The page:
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Star City refutes allegations of unfair treatment

STAR CITY – An area business owner who does not live in or do business in the town’s limits addressed Star City Council Tuesday evening, making several allegations against the town leaders, including perceived favorable treatment of certain types of citizens and businesses over others

The mayor and a councilwoman refuted those claims point by point.

Ralph Cook II addressed council during the citizen commentary segment of the meeting, during which he was permitted three minutes to speak.

Cook, who is not a resident of Star City – nor a property owner in the town – said he was speaking on behalf of his family.

According to Cook, his family has owned property and paid taxes in Star City for “over 100 years.” He said everyone in town, including those on council, should “work with” individuals and businesses in a way that promotes equality.

Cook said his family has been “amazed” by council’s resistance to infrastructure changes and improvements. He referenced sidewalks in the town that he claimed are not compliant with the Americans with Disabilities Act (ADA).

He also saw an issue with the city’s recent blacktopping of the lot at Edith Barill Riverfront Park while other streets in town are reportedly in poor condition.

“Some [people] still live on gravel roads,” he said.

Cook said Star City’s government “picks and chooses” who it supports. To evidence this, he said the town does not charge vendors to attend its weekly farmers market, but does not cut other businesses in the area any breaks.

Cook said the town needs to collect as much money from its businesses as possible.

In his statement, Cook also said the location of the pavilion at the riverfront and the town’s decision to close boating access prior to its weekly farmers market causes issues for boaters.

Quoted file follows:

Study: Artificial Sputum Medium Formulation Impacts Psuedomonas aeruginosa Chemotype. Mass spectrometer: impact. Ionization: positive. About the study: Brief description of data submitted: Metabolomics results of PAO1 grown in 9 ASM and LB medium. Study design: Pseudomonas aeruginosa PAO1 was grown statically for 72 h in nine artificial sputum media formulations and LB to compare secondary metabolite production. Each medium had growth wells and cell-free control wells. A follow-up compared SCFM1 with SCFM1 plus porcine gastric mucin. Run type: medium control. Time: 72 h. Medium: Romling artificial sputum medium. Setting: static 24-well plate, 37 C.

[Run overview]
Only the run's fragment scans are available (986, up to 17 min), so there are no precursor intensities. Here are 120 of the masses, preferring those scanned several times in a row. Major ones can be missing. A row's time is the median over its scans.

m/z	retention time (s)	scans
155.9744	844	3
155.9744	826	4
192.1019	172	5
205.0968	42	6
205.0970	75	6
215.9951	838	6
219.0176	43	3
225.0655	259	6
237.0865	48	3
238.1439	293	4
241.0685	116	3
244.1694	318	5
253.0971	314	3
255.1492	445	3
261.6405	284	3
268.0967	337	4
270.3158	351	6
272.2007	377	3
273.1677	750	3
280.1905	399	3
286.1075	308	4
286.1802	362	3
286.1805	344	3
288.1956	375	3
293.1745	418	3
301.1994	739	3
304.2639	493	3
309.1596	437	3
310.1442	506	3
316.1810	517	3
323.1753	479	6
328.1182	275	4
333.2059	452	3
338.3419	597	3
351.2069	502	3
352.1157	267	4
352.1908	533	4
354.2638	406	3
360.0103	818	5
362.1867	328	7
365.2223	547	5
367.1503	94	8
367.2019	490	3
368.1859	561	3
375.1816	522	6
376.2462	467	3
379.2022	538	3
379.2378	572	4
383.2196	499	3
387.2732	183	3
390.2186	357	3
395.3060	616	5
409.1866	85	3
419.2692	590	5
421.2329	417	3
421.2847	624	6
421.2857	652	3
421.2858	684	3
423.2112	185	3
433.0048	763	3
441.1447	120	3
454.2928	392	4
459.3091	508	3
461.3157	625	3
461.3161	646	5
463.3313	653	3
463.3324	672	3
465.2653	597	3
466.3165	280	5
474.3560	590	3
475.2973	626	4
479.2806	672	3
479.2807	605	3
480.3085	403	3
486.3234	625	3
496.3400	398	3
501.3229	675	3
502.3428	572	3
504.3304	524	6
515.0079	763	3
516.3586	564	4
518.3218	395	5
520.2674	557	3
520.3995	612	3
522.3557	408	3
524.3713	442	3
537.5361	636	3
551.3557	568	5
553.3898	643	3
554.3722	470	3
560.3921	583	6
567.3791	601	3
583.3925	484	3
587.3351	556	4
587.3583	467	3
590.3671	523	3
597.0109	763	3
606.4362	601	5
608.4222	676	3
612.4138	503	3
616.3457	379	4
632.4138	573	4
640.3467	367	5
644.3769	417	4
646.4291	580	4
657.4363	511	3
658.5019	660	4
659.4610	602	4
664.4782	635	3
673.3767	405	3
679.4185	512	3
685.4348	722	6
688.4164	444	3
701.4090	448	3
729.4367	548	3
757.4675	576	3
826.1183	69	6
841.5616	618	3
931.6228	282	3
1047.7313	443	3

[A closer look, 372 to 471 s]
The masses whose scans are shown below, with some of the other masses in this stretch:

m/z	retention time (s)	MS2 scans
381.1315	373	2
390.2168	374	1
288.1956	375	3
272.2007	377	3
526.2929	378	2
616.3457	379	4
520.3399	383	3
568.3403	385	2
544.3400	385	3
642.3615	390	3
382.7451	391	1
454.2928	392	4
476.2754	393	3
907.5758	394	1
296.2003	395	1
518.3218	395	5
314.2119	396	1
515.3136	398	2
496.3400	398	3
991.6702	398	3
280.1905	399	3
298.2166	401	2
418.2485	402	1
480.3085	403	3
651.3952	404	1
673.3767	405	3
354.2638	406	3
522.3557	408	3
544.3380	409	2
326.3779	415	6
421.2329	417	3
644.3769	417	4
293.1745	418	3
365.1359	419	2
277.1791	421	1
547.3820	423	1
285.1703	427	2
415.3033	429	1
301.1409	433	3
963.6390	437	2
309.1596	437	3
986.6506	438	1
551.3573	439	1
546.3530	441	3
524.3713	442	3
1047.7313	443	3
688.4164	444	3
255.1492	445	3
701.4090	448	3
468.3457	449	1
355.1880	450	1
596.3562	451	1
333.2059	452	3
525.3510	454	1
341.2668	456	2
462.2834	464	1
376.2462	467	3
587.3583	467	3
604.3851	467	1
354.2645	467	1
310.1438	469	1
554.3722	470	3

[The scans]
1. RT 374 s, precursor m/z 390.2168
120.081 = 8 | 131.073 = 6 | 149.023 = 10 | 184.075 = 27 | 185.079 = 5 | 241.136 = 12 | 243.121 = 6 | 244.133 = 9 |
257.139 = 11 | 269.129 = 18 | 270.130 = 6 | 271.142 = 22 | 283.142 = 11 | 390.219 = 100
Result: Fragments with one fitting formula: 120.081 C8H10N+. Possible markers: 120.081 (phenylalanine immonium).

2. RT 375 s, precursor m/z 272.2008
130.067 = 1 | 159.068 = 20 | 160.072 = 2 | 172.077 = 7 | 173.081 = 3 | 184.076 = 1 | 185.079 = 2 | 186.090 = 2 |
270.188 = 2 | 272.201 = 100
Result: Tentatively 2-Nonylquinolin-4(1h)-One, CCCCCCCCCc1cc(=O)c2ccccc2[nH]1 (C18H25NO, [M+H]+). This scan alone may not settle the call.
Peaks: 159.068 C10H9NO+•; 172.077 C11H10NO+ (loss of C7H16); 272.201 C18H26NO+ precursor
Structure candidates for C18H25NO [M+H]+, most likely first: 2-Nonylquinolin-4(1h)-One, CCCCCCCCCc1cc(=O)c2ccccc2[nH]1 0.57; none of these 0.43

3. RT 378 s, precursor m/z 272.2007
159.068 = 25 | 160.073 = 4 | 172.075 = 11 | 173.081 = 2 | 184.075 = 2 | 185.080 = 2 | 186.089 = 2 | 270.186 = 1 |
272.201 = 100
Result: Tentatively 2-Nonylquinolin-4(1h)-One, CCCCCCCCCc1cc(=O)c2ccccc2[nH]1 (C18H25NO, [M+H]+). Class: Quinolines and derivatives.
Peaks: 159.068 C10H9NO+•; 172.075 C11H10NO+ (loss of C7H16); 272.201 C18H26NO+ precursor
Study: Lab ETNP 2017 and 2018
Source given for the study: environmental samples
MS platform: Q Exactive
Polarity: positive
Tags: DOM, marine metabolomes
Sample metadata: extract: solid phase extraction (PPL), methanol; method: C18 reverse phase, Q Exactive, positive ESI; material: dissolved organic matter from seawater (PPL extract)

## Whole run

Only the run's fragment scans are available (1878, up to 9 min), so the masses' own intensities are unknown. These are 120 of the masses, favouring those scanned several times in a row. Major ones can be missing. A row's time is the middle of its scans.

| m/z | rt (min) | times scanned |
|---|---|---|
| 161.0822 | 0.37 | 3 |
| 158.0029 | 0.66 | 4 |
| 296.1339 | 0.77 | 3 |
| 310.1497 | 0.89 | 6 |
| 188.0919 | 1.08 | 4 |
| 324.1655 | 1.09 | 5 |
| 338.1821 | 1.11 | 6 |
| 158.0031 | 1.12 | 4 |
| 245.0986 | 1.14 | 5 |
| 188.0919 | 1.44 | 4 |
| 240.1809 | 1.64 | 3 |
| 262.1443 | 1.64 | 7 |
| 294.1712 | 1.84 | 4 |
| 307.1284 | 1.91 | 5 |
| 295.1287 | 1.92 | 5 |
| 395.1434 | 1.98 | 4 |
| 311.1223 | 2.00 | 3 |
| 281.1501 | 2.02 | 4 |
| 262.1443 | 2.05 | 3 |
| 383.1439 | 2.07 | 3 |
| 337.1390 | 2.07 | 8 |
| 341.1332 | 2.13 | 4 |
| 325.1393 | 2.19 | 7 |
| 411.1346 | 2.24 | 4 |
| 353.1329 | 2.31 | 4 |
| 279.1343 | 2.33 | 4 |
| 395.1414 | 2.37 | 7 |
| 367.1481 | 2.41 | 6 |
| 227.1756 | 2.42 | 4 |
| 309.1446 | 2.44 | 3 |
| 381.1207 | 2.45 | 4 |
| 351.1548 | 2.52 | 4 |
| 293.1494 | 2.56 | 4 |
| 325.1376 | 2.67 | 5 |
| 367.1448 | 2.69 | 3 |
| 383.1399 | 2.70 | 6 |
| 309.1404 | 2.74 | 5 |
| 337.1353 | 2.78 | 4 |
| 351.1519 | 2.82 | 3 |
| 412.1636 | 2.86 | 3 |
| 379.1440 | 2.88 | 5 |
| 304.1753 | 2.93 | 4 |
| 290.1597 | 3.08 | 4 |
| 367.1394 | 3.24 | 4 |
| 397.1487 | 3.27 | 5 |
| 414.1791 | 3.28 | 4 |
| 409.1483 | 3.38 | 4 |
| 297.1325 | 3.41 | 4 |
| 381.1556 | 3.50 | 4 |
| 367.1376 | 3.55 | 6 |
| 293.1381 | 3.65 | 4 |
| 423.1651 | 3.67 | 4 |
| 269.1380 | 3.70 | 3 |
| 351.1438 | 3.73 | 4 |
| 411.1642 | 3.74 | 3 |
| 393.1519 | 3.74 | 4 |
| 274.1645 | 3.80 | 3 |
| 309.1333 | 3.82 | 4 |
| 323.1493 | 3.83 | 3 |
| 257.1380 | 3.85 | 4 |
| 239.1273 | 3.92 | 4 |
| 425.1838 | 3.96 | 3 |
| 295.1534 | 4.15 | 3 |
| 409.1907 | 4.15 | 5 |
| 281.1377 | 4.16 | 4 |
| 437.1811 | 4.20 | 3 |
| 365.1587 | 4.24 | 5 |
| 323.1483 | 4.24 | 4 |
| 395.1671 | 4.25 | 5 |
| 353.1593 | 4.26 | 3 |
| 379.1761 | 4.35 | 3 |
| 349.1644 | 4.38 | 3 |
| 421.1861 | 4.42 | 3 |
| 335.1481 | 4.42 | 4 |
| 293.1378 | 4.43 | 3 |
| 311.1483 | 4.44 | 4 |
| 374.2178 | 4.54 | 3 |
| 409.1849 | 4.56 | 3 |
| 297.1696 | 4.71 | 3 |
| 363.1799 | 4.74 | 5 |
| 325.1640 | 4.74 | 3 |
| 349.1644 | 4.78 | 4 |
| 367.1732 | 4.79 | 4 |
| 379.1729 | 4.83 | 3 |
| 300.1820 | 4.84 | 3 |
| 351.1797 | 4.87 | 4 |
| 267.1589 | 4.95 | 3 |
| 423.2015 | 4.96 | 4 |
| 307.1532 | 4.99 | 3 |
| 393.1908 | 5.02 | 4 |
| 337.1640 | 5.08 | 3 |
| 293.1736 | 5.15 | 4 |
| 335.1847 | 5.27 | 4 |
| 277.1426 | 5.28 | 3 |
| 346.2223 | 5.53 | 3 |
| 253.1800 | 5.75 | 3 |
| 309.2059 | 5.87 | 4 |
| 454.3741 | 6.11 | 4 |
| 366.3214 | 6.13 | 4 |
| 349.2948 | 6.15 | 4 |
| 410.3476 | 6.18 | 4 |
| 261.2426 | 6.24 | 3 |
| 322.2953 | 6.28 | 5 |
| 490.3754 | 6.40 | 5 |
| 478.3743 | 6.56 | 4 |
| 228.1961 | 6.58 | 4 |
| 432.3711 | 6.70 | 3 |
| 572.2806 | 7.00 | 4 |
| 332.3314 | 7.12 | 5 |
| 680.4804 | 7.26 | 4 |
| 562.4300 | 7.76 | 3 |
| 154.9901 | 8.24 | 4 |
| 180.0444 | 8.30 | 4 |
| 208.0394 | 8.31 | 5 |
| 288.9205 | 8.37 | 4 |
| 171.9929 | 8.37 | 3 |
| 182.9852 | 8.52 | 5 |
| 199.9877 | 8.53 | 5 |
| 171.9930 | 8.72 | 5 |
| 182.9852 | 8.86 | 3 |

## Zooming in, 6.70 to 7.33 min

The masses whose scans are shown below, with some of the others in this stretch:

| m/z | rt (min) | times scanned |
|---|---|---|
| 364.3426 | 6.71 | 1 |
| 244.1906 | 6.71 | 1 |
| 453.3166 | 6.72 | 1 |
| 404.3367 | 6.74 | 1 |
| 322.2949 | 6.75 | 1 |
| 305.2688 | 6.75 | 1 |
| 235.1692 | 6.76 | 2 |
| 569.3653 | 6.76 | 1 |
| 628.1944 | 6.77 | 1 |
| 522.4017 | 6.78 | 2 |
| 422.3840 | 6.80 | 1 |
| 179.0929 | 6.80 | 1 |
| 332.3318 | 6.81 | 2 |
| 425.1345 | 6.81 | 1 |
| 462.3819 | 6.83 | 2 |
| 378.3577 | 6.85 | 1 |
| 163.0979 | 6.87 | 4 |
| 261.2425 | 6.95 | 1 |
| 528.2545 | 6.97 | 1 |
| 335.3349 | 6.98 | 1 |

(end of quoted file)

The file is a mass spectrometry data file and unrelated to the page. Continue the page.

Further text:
While Cook does not live or own property in Star City, he said he does have a business license there. He said his business used to be located within town limits, but he moved it several years ago.

Mayor Herman Reid chose not to address Cook’s comments during the meeting, but council denied Cook’s allegations at its conclusion.

Reid said Cook does own a business that has been licensed in Star City and does pay $5 per year to renew his business license. However, the business is outside Star City limits, so Cook does not pay business and occupation taxes or anything similar to the town.

Reid said Star City does not “pick and choose” the businesses or residents the town supports.

“We treat everybody with respect, and we do the right thing. You can ask anybody here. We do the right thing. I don’t care if I hate you or I love you; I’m going to do the right thing,” he said.

In terms of the blacktopping at the riverfront, Reid said the job was paid for through hotel/motel tax funding for improvement in the town.

He said the town did a good thing last year when it put together the farmers market so area business owners and artisans could make money while everything was shut down due to the COVID-19 pandemic and the town is still doing a good thing by continuing to hold the farmers market.

Reid said the market is doing well, but vendors aren’t making “hundreds and hundreds of dollars” from their attendance.

“We’re putting our own time in down there to make sure everything runs good,” he said.

Reid said Cook has had an issue with Star City for a long time.

Reid and Councilmember Sharon Doyle addressed the boating comments made by Cook. Reid said the boat access gate is locked at 11 p.m. Thursday nights. Vendors are permitted to enter the area around 1 or 2 p.m. on Fridays. As soon as the farmers market closes at about 7 or 8 p.m. on Fridays, boaters are permitted to bring their boats into the area.

Reid said the town is making things better for boaters such as removing signs on the riverfront that prohibit boat trailers. Signs are planned to inform boaters on the process of backing in and paring trailers.

“We’re in the second year of the farmers market and I only recall two boats coming down there on a Friday night and wanting in,” Doyle said.

Reid said most of the sidewalks in Star City are ADA compliant, and the ones that are not are located on state property and not Star City’s to fix.

“You show me one that isn’t, we’ll fix it, even though it’s the state road,” he said.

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